I’m not an angry person, at all, but sometimes I do get mad. And there’s no real nice way to say what I’m going to say next, so I’m just going to type it out bluntly. I think several Guest English Teachers (GETs) that I've met in Korea are socially awkward and/or creepy, and I dislike what I’ve seen of the U.S. Military presence here.

It makes me so angry when I observe incidents, or hear stories that give Koreans wrong impressions of Americans, other foreigners, and especially teachers, just because of the negative actions from a few.

A few weeks ago I witnessed a horrific scene at a restaurant in Itaewon, the foreign district of Seoul. Four U.S. Military guests were causing a big, dramatic and completely unnecessary scene about something the server supposedly did (or didn’t do). They demanded that the restaurant cater more to American needs, and threatened to report back to the U.S. Military what had happened.

MY RANT—I’m sorry. But, this isn’t America. I know it seems like you’re in America on your base. But, when you’re off base, show a little respect. You’re not going to get a free meal because you’ve complained about something that likely didn’t occur.

For those of you who haven’t heard about my little Star-spangled Banner incident, let’s just say I’ll never go into a Korean bar filled with line-dancing soldiers ever again.

What has made me even more upset is a recent report about several Guest English Teachers accused of dealing marijuana within a larger drug ring. Maybe this doesn’t seem like a big deal to you, but in Korea it’s a very big deal. Not only does it tarnish the reputation of GETs, it’s punishable by serving several years in prison plus thousands of dollars in fines.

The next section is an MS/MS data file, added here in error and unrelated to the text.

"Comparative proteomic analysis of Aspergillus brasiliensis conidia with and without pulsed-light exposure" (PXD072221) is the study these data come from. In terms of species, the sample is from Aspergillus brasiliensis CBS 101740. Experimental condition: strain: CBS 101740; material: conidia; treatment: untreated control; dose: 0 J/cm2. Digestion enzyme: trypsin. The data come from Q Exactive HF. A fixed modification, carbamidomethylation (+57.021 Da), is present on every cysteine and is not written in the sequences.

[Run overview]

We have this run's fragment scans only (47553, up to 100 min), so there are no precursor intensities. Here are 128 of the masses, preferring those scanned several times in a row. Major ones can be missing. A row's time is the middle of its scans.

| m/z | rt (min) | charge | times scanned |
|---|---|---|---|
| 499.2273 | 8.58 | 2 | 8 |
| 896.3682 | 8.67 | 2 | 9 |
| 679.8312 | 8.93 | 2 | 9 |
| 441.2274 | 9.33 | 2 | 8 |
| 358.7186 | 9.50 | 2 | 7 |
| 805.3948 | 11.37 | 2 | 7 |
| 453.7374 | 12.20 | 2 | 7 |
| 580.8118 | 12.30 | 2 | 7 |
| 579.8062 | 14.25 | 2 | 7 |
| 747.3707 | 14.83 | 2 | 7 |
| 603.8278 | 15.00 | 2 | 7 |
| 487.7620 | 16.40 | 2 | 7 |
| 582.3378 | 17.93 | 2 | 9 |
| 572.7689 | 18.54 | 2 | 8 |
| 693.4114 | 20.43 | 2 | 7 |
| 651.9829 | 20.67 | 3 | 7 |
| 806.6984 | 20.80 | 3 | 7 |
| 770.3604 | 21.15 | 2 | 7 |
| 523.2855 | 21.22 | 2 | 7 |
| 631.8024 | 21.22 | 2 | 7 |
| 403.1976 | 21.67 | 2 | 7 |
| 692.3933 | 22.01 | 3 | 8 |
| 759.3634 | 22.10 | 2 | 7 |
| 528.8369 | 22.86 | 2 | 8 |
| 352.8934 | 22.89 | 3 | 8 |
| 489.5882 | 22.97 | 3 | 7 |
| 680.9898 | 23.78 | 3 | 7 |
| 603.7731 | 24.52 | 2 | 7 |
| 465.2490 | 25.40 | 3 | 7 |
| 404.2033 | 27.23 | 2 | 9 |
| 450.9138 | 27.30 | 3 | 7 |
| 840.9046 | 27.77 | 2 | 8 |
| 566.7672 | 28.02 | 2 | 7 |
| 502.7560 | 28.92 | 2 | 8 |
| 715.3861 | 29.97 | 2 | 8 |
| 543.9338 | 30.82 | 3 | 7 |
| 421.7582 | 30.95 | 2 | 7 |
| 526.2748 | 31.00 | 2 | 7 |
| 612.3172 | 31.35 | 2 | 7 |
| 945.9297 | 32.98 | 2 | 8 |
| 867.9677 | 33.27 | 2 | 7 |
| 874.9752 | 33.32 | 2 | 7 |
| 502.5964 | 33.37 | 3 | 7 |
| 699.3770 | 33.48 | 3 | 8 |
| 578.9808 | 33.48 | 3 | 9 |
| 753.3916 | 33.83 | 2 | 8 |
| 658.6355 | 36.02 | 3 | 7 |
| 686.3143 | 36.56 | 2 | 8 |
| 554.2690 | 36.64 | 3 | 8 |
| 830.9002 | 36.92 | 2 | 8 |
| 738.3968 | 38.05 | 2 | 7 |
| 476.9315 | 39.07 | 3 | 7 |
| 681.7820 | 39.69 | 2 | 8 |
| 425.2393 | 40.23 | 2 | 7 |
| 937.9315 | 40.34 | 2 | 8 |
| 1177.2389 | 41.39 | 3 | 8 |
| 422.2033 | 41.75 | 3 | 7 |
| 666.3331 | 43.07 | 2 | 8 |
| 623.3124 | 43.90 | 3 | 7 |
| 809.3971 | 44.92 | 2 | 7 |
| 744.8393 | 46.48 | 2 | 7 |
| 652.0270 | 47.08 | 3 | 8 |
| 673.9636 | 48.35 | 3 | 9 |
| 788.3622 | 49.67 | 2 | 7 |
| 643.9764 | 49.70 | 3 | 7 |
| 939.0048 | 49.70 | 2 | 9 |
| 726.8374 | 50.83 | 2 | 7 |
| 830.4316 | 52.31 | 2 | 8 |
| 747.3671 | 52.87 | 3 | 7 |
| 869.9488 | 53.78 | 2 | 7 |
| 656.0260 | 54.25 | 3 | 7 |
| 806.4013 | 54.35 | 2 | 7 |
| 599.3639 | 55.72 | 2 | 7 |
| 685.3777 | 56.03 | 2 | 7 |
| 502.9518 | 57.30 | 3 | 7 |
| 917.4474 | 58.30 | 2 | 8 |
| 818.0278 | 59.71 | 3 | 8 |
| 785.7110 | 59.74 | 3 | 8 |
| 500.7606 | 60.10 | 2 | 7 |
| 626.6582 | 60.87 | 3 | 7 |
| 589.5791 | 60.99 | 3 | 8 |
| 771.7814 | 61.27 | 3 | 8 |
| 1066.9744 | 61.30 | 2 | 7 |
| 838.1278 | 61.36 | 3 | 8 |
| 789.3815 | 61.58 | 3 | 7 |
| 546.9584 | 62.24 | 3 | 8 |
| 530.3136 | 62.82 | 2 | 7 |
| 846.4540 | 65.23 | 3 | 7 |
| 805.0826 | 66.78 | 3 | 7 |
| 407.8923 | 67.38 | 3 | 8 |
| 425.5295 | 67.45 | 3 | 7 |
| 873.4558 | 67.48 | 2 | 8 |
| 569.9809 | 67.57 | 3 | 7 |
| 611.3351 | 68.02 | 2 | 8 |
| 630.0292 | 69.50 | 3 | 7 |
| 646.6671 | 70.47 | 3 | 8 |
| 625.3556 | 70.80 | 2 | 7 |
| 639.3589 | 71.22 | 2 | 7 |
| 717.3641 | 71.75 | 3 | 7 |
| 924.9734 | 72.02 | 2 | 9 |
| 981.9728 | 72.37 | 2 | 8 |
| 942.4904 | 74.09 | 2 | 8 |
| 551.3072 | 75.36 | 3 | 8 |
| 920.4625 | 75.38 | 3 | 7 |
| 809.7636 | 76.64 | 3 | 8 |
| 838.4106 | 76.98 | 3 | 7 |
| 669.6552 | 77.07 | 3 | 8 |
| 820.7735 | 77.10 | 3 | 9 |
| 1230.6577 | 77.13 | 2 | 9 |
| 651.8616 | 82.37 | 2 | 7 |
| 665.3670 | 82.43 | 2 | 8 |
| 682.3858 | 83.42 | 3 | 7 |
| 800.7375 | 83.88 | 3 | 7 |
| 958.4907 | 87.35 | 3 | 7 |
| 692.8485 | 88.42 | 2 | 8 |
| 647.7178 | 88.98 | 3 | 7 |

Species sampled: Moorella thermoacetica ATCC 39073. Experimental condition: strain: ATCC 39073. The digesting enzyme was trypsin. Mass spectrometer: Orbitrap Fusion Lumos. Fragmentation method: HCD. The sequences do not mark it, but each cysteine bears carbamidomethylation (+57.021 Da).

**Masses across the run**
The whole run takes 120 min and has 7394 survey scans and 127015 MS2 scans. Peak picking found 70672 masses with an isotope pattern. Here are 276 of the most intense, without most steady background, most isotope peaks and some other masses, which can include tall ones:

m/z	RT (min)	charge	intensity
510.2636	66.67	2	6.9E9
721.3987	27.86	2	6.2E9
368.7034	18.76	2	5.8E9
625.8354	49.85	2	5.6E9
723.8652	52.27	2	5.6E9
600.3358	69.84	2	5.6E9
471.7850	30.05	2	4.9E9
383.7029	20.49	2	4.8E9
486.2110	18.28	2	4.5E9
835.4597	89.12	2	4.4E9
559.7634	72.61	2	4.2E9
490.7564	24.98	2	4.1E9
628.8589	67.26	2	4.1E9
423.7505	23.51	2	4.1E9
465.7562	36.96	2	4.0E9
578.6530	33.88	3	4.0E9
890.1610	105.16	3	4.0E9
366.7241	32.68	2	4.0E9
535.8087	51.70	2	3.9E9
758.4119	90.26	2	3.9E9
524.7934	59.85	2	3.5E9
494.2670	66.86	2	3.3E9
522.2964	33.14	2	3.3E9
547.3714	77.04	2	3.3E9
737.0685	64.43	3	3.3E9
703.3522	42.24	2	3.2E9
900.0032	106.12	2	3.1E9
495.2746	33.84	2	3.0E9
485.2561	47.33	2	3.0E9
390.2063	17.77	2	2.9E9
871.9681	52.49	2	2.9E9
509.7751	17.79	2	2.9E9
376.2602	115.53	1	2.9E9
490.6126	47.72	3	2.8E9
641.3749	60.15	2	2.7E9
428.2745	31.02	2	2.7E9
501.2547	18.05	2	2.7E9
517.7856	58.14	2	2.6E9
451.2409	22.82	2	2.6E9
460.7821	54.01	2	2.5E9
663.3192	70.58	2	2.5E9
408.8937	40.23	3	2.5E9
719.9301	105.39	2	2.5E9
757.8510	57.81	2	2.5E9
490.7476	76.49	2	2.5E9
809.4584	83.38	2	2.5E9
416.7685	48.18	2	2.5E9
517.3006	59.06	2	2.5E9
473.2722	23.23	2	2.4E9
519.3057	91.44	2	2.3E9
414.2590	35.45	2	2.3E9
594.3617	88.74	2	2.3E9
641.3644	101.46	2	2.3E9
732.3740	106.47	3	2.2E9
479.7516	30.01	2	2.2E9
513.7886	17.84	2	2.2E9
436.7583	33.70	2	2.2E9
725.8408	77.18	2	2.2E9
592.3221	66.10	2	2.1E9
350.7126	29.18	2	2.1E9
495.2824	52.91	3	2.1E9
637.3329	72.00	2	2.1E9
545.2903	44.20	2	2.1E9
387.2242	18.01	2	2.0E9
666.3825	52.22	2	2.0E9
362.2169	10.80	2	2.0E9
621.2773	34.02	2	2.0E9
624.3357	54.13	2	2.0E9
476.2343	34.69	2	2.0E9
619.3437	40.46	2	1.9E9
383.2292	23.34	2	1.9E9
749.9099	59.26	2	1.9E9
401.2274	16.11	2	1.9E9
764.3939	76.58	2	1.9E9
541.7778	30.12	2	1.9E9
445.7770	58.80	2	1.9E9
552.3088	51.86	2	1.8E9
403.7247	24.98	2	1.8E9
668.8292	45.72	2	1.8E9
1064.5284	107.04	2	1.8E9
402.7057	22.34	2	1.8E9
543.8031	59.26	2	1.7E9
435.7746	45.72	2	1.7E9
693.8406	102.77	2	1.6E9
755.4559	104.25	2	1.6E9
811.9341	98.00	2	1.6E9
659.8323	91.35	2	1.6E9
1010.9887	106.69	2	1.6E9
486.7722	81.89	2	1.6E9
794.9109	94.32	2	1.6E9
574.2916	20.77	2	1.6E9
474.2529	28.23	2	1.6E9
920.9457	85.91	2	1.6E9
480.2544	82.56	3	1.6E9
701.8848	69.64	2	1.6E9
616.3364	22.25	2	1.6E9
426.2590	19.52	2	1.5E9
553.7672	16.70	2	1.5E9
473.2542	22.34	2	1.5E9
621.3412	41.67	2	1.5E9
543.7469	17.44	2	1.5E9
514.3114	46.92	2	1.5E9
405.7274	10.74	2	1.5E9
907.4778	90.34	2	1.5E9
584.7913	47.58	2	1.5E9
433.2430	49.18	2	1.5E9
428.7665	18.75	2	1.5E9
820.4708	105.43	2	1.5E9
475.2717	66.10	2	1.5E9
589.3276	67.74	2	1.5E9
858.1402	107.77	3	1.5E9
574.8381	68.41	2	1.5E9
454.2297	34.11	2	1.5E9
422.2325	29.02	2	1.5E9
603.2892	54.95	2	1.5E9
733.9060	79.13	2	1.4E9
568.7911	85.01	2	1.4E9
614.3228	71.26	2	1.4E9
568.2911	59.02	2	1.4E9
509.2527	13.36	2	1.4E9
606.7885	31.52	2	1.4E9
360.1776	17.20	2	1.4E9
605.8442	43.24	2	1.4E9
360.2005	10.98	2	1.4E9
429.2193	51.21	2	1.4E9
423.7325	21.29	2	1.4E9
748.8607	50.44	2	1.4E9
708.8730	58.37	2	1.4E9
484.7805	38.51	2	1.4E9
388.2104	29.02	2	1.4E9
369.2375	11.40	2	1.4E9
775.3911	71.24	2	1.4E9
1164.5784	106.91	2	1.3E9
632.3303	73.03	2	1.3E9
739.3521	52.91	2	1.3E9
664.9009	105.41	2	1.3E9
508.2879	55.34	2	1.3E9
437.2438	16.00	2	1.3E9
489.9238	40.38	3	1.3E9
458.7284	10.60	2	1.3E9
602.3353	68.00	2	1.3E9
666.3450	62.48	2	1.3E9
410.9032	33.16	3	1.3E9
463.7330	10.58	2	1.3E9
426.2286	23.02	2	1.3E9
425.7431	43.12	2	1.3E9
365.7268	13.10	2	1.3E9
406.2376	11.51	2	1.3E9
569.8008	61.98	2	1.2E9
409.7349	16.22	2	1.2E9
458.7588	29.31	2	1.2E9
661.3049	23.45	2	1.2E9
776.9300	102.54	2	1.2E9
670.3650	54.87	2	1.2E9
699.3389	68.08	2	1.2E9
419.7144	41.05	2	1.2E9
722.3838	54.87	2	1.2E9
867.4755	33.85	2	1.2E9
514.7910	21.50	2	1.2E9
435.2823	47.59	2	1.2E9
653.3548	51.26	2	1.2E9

LET ME VENT—Get a life, people. If you’re not here to fully invest in a rich cultural experience, leave. If you’re not passionate about what you do, go waste your time elsewhere. Your responsibility as a teacher is to be a leader, a positive example and mentor.

Private and public institutions throughout Korea should strongly consider having higher standards and qualifications for hiring GETs. Then maybe you wouldn't have as many weird foreigners (that I wouldn't let my own kids near) teaching your students...

Of course I’ve had my fair share of wild moments. I’m sure I’ve furthered stereotypes with some of my actions before. I like to have fun! But, I know how to be culturally appropriate. I know how to fit in as best I can. I know how to be respectful of customs. And I know what I should and shouldn’t do. It isn’t that difficult to figure out.

I’m here to make a difference, no matter how small it may be. I’m here to put in the effort it takes to go beyond. I’m here to value all experiences in and out of the classroom. I feel privileged to have this job, to get to be a teacher in South Korea.

Thank you to many of my wonderful friends making a positive impact through serving with the U.S. Military, or teaching English abroad. Continue to take pride in what you do, even when the stupidity of a few makes it more challenging for us to do so. I’m proud to work alongside you.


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